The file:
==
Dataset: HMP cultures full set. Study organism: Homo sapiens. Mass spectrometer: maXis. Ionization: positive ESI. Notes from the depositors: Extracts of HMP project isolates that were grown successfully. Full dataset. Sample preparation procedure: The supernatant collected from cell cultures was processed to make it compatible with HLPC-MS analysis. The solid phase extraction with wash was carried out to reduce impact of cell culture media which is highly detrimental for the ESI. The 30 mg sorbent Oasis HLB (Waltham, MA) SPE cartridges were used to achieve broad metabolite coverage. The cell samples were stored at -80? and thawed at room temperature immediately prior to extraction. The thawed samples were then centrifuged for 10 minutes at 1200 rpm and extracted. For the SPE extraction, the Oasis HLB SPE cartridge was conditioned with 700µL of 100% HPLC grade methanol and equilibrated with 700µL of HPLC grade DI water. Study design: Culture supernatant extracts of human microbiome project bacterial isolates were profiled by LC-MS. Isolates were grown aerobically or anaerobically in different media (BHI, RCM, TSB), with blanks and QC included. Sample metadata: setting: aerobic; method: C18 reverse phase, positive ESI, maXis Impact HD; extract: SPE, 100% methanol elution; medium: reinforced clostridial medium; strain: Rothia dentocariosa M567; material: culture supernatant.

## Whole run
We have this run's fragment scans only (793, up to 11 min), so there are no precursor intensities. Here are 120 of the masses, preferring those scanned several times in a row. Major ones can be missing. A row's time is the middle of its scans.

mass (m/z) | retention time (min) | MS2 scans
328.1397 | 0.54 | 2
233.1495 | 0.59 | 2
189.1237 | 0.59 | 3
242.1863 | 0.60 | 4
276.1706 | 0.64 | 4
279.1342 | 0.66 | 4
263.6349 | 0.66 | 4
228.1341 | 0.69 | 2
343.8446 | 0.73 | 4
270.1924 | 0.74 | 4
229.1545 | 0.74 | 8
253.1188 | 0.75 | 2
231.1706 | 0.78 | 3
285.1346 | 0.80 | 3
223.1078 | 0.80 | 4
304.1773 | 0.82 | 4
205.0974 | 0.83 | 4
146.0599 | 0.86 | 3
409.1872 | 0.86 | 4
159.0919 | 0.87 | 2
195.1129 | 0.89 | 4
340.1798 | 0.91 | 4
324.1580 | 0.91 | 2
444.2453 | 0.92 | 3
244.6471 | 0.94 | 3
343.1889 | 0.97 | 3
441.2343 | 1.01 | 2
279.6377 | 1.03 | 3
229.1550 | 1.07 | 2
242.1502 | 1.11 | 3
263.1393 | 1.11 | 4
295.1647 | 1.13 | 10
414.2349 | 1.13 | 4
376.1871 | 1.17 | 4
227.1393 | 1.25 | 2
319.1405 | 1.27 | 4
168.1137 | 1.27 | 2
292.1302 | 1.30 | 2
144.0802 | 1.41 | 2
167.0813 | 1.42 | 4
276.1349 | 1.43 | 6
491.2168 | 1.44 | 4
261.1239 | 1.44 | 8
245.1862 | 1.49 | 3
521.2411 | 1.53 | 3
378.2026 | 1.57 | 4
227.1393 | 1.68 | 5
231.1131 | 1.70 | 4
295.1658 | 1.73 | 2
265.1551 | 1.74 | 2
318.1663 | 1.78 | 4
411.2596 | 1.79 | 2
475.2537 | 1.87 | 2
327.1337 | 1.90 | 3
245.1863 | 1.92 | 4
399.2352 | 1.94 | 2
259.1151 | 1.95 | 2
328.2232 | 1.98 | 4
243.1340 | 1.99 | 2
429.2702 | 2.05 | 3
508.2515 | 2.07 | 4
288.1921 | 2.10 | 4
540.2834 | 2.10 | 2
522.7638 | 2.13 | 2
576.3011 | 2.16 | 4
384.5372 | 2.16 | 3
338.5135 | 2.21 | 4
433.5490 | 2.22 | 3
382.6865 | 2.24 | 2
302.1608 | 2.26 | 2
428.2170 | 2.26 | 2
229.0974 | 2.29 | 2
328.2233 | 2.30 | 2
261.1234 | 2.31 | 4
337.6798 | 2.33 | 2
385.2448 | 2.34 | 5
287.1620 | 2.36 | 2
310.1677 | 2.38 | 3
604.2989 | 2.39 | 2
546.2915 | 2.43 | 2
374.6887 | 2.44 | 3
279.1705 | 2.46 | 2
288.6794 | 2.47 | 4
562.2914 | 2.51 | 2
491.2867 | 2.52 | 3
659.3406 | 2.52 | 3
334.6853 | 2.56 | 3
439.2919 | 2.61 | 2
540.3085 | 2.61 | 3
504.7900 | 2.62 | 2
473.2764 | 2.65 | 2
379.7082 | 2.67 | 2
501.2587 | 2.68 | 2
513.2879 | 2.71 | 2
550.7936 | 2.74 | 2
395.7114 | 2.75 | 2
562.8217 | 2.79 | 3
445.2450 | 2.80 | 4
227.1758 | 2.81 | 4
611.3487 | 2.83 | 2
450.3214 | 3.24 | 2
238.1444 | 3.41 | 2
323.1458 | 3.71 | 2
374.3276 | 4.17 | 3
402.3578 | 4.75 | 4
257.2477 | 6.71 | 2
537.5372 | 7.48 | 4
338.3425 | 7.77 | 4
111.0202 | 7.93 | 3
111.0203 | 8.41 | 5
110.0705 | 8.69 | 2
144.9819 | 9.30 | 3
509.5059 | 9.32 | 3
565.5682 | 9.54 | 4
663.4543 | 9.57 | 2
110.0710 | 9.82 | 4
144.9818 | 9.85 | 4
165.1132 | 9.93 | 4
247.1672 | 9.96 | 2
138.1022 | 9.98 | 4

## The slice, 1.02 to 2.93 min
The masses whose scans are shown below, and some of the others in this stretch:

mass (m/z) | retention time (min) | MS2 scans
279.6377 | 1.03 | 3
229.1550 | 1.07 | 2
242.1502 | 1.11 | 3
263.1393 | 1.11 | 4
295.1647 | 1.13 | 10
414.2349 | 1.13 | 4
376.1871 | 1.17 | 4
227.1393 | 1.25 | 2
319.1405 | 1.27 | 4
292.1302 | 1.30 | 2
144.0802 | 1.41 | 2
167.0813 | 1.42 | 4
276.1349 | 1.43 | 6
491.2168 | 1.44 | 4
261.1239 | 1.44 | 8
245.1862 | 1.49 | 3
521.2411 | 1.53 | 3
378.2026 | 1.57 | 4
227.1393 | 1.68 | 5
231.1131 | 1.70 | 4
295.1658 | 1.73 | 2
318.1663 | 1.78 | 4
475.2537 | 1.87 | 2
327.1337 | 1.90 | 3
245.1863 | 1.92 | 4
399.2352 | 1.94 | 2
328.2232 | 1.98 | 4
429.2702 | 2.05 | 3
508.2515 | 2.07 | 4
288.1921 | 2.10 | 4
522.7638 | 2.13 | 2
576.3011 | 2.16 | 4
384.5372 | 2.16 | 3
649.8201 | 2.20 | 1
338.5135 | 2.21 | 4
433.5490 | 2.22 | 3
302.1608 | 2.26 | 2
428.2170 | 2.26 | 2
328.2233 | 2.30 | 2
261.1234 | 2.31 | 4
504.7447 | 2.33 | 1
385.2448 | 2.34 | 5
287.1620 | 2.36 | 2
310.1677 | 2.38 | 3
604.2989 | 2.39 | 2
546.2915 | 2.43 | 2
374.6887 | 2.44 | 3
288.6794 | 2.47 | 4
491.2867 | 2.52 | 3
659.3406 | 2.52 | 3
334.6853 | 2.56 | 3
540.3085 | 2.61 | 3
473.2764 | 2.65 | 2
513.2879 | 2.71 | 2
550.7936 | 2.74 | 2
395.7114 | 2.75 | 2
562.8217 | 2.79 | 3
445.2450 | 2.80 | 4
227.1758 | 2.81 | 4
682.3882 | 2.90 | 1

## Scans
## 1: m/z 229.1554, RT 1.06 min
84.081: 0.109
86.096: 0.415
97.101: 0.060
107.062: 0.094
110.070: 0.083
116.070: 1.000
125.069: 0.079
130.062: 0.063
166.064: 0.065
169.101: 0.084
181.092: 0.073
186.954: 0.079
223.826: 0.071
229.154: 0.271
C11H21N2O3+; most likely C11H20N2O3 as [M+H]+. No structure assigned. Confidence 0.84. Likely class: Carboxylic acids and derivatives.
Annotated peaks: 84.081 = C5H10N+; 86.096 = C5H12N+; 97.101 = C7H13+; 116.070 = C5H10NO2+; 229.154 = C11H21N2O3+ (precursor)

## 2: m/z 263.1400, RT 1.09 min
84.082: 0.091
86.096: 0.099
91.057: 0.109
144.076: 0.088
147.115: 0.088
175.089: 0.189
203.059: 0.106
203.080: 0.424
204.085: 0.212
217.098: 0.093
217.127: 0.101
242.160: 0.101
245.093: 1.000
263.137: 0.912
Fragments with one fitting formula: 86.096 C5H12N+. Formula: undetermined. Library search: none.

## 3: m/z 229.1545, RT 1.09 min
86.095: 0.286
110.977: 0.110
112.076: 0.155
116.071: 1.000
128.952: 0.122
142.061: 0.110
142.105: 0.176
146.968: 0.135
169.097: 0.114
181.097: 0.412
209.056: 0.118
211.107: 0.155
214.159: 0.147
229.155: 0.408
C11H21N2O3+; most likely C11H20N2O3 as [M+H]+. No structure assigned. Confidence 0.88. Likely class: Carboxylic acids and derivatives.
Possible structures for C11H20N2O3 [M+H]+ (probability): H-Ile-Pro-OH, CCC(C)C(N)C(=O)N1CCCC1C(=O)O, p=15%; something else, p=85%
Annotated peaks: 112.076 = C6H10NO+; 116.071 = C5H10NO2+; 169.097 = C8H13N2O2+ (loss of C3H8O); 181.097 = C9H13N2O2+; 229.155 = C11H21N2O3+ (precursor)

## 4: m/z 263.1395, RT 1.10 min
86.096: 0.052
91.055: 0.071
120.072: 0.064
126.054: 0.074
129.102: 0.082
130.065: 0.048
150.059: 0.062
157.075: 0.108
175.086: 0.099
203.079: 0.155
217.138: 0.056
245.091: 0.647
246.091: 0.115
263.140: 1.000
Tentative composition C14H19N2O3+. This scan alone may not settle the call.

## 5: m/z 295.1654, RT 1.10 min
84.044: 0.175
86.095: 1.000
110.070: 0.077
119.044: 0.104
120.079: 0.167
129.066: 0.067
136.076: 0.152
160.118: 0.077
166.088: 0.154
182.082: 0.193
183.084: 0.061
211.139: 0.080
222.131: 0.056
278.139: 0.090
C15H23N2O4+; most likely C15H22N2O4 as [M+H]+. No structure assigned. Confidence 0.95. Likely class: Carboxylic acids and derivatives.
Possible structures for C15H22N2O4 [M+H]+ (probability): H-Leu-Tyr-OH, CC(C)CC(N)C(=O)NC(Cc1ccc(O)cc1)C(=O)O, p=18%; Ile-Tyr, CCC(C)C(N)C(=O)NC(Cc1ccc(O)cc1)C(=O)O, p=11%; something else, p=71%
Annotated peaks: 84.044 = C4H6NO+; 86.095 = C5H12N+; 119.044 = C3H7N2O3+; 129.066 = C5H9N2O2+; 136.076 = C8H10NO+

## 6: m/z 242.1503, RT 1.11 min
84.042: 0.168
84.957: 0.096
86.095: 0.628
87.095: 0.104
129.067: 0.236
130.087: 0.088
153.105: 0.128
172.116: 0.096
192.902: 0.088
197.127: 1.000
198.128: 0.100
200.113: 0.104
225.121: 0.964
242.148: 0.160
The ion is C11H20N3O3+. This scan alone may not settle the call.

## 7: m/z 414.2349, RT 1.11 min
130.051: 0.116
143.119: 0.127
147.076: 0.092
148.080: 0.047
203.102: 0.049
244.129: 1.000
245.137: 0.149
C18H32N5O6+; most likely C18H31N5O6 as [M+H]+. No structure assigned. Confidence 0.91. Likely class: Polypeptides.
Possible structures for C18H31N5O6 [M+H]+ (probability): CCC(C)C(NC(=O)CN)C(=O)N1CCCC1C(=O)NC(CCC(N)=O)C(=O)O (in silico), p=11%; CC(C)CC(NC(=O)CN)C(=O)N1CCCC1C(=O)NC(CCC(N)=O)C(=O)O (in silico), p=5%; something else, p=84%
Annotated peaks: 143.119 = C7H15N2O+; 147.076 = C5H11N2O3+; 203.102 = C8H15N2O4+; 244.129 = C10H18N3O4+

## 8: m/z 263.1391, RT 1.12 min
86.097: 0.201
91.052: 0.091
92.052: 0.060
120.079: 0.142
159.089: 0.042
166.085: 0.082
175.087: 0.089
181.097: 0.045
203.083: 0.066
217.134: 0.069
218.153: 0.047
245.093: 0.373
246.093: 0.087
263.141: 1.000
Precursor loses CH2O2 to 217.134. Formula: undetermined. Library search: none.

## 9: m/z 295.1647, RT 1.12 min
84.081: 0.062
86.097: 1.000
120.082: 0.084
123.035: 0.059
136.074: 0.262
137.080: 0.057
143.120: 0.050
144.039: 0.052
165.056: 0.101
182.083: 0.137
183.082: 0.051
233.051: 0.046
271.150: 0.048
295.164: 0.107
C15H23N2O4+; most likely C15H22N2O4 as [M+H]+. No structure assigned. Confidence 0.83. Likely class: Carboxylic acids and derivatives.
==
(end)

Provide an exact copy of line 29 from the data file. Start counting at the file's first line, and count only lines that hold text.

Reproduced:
244.6471 | 0.94 | 3